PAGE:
|Publication number||US8153502 B2|
|Application number||US 11/434,982|
|Publication date||Apr 10, 2012|
|Filing date||May 16, 2006|
|Priority date||May 16, 2006|
|Also published as||US20070269958|
|Publication number||11434982, 434982, US 8153502 B2, US 8153502B2, US-B2-8153502, US8153502 B2, US8153502B2|
|Inventors||Li Li, Ronald Weimer, Richard Stocks, Chris Hill|
|Original Assignee||Micron Technology, Inc.|
|Export Citation||BiBTeX, EndNote, RefMan|
|Patent Citations (33), Non-Patent Citations (3), Classifications (10), Legal Events (4)|
|External Links: USPTO, USPTO Assignment, Espacenet|
1. Field of the Invention
The present invention relates generally to high density integrated circuit devices. More specifically, embodiments of the present invention relate to methods for depositing dielectric material into trenches in a semiconductor material.
2. Description of the Related Art
This section is intended to introduce the reader to various aspects of art that may be related to various aspects of the present invention, which are described and/or claimed below. This discussion is believed to be helpful in providing the reader with background information to facilitate a better understanding of the various aspects of the present invention. Accordingly, it should be understood that these statements are to be read in this light, and not as admissions of prior art.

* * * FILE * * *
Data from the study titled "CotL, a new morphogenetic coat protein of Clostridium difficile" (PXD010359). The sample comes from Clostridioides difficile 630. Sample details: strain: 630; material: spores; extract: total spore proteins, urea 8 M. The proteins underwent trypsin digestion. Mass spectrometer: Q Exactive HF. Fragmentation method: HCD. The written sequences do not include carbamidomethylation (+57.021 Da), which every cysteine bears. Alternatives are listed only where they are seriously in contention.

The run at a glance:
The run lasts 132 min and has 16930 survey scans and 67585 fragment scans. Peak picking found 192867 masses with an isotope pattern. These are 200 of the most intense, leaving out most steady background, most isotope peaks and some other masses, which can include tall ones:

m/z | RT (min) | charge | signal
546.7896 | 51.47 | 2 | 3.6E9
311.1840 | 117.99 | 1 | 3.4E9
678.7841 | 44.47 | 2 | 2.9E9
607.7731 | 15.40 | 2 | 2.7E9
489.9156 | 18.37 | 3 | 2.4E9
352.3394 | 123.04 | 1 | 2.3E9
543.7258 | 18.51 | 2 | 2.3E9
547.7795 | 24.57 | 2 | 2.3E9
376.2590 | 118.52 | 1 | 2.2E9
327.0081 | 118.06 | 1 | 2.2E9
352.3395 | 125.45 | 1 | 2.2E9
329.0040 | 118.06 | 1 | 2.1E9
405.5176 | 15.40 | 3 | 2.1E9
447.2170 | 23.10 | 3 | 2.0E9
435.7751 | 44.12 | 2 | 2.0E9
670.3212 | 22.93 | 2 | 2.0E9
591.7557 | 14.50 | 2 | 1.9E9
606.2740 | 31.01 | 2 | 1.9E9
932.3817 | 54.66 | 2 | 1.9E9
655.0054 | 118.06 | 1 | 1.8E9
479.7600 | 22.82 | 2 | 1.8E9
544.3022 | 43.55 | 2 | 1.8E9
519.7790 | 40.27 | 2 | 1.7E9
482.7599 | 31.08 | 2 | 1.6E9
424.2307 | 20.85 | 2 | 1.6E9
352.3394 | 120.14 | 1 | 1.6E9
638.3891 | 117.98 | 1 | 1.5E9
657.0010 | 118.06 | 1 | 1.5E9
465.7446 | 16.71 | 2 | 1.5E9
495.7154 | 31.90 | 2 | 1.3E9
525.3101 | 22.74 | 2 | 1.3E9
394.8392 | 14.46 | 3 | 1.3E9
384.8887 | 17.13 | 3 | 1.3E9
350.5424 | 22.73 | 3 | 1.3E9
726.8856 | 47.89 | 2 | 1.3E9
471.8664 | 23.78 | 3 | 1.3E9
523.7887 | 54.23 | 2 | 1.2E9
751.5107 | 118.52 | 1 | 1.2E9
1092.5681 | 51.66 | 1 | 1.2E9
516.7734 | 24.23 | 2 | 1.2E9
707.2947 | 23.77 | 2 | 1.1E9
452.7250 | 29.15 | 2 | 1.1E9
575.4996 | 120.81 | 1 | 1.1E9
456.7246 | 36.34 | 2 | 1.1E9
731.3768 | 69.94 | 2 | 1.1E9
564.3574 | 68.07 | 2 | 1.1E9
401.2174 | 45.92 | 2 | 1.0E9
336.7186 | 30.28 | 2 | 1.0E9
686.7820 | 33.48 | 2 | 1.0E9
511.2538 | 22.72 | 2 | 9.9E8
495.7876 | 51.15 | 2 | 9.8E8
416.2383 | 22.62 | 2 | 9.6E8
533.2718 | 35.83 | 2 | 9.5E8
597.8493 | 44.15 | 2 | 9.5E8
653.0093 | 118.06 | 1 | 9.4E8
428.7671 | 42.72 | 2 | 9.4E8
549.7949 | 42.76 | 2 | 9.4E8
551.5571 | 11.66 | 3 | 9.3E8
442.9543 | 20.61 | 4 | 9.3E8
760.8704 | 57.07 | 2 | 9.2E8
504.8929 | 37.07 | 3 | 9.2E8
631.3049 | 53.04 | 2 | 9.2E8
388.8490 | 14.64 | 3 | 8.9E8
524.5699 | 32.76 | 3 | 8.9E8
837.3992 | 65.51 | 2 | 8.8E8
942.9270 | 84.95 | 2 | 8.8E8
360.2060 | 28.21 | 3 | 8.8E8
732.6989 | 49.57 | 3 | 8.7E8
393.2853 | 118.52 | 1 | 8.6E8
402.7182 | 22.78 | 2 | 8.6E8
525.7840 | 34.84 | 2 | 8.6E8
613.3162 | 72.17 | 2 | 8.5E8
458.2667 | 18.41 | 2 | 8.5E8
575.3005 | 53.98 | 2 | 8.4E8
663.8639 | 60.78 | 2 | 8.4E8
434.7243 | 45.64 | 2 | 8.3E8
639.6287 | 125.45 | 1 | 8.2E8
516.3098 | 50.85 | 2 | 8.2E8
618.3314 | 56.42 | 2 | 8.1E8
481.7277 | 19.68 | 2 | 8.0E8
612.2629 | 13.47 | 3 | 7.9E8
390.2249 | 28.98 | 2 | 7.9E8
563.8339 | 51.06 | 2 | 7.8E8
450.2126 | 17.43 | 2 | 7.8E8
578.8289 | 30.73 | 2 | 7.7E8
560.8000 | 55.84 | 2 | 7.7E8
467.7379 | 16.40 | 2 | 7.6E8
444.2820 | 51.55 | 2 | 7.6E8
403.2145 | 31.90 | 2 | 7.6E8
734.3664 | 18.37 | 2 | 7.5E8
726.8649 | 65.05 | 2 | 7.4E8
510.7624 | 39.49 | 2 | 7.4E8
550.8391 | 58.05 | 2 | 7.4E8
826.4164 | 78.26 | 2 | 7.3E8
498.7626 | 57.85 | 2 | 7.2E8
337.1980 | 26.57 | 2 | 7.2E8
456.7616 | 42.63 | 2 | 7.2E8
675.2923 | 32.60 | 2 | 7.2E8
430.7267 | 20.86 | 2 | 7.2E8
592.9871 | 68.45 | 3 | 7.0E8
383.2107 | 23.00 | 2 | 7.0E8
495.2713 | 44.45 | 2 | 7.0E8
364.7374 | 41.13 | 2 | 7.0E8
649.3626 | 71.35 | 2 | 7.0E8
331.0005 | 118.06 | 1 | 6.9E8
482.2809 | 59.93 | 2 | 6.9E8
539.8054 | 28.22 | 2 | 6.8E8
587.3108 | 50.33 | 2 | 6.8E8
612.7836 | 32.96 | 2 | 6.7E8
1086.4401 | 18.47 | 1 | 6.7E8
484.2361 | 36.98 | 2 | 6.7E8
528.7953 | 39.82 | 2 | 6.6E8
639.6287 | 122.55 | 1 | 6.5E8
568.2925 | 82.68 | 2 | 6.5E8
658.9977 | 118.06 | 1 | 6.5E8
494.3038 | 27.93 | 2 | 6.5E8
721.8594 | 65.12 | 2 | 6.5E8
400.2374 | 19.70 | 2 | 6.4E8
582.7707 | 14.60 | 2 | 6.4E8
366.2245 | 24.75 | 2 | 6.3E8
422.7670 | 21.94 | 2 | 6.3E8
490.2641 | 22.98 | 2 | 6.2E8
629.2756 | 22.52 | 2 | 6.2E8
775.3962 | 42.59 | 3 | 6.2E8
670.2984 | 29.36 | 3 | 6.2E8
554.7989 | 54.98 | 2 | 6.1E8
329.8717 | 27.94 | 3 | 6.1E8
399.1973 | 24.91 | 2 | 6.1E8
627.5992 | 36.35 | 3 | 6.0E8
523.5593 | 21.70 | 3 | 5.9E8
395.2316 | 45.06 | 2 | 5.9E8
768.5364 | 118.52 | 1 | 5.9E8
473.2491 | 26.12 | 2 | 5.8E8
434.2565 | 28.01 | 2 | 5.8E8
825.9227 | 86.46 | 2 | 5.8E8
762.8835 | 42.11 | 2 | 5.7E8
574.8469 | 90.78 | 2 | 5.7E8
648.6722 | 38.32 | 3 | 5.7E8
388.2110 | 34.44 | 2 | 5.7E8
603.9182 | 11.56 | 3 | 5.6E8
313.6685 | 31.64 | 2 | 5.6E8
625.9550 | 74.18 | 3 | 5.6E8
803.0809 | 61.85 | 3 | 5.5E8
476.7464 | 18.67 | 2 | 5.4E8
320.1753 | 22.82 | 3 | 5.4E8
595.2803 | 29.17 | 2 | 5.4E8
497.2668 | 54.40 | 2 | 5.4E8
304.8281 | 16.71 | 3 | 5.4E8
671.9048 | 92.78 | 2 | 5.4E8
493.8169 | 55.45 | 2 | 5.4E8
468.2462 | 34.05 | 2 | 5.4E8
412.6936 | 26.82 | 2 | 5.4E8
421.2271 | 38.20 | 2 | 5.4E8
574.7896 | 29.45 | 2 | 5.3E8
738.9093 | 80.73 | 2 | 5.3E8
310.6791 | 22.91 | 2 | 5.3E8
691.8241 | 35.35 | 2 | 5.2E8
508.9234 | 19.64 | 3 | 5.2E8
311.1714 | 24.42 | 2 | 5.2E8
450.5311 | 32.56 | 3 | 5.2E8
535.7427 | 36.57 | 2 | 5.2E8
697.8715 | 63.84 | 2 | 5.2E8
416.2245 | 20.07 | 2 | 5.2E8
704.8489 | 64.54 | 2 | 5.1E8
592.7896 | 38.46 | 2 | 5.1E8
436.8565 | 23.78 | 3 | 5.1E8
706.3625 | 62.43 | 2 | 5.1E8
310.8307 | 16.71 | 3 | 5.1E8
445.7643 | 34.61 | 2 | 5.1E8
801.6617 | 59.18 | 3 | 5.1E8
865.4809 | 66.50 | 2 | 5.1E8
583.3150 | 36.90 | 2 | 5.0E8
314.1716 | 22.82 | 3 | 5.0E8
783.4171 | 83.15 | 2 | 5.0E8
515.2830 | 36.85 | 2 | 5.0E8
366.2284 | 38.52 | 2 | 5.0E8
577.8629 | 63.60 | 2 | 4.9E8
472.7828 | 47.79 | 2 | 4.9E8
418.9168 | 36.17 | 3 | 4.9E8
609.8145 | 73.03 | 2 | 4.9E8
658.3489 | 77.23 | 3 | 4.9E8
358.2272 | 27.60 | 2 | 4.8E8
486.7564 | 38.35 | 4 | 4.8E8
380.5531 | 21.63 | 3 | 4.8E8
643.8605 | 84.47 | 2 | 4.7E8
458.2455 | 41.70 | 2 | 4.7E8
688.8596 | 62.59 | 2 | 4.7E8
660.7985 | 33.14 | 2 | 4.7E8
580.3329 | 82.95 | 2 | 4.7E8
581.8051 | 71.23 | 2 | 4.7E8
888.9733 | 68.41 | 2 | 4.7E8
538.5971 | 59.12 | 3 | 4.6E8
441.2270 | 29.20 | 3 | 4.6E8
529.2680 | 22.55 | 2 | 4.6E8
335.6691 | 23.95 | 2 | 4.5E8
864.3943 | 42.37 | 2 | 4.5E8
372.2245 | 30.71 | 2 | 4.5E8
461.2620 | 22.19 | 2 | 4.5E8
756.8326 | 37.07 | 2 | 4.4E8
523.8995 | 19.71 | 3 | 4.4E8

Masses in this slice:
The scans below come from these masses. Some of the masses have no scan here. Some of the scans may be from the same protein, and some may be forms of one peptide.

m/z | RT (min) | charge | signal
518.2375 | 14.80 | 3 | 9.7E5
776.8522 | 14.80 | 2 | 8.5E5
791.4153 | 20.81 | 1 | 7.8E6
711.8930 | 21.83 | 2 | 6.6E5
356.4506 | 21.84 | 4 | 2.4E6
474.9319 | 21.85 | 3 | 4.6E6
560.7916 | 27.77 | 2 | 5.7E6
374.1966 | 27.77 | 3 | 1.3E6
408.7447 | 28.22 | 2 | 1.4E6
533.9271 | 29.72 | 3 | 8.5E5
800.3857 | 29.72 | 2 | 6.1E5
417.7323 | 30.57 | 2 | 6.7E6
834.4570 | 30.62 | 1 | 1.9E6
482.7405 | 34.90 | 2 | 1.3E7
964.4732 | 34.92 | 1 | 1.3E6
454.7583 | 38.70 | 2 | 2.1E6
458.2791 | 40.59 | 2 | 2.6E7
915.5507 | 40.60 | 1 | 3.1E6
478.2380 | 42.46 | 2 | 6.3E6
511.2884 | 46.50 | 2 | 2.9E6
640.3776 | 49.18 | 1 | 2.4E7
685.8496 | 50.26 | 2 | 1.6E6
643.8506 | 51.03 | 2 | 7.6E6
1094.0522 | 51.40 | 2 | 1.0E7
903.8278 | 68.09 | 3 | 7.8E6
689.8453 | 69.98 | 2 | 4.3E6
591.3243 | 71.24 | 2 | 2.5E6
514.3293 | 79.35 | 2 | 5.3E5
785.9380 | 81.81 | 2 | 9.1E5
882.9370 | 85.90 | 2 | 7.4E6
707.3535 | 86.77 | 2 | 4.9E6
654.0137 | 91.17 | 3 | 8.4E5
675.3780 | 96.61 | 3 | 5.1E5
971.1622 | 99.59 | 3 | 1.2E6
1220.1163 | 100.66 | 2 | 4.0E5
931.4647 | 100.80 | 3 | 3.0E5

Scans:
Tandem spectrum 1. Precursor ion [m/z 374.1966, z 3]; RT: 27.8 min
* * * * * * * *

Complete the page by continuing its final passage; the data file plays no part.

The fabrication of integrated circuit devices, such as those employed in memory chips and microprocessors, presents a number of challenges. This is especially true in high density applications where technological demands drive ever-decreasing feature sizes in the integrated circuit devices. Because many of the structures in integrated circuit devices must be physically or electrically isolated from one another, much of the volume in the densely populated integrated circuit devices are dedicated to isolation areas or isolation regions. One useful technique for isolating microstructures in the integrated circuit devices is shallow trench isolation (STI). STI generally involves forming trenches in one or more active semiconductor materials to physically and electrically isolate active regions on opposite sides of the trench. The trenches are then filled with a dielectric material, such as a Si-oxide, to complete the trench isolation of the active structures.
While STI does offer certain advantages over competing isolation techniques, such as the formation of smaller geometries, STI does introduce certain fabrication challenges. These challenges are exacerbated as the trench geometries have decreased. Specifically, for trenches having very narrow widths and/or a high trench height to trench width ratio (i.e, “aspect ratio”), complete and void-free trench fill with the dielectric material becomes increasingly difficult. Generally, as the trench widths decrease and the aspect ratios increase, deposition and growth techniques for depositing the dielectric layer in the trench are increasingly susceptible to a “pinch-off” condition wherein the dielectric material deposits over the top corners of the trenches in such a way that the trench opening is pinched off at the top before the underlying trench is completely filled with the dielectric material. Failure to fill the gap completely results in the formation of voids in the deposited dielectric layer which may adversely affect device operation by trapping undesirable impurities in the trench.
Accordingly, there is a need for improved methods of depositing void free dielectric material in trenches having narrow widths and/or having high aspect ratios.
Advantages of the invention may become apparent upon reading the following detailed description and upon reference to the drawings in which: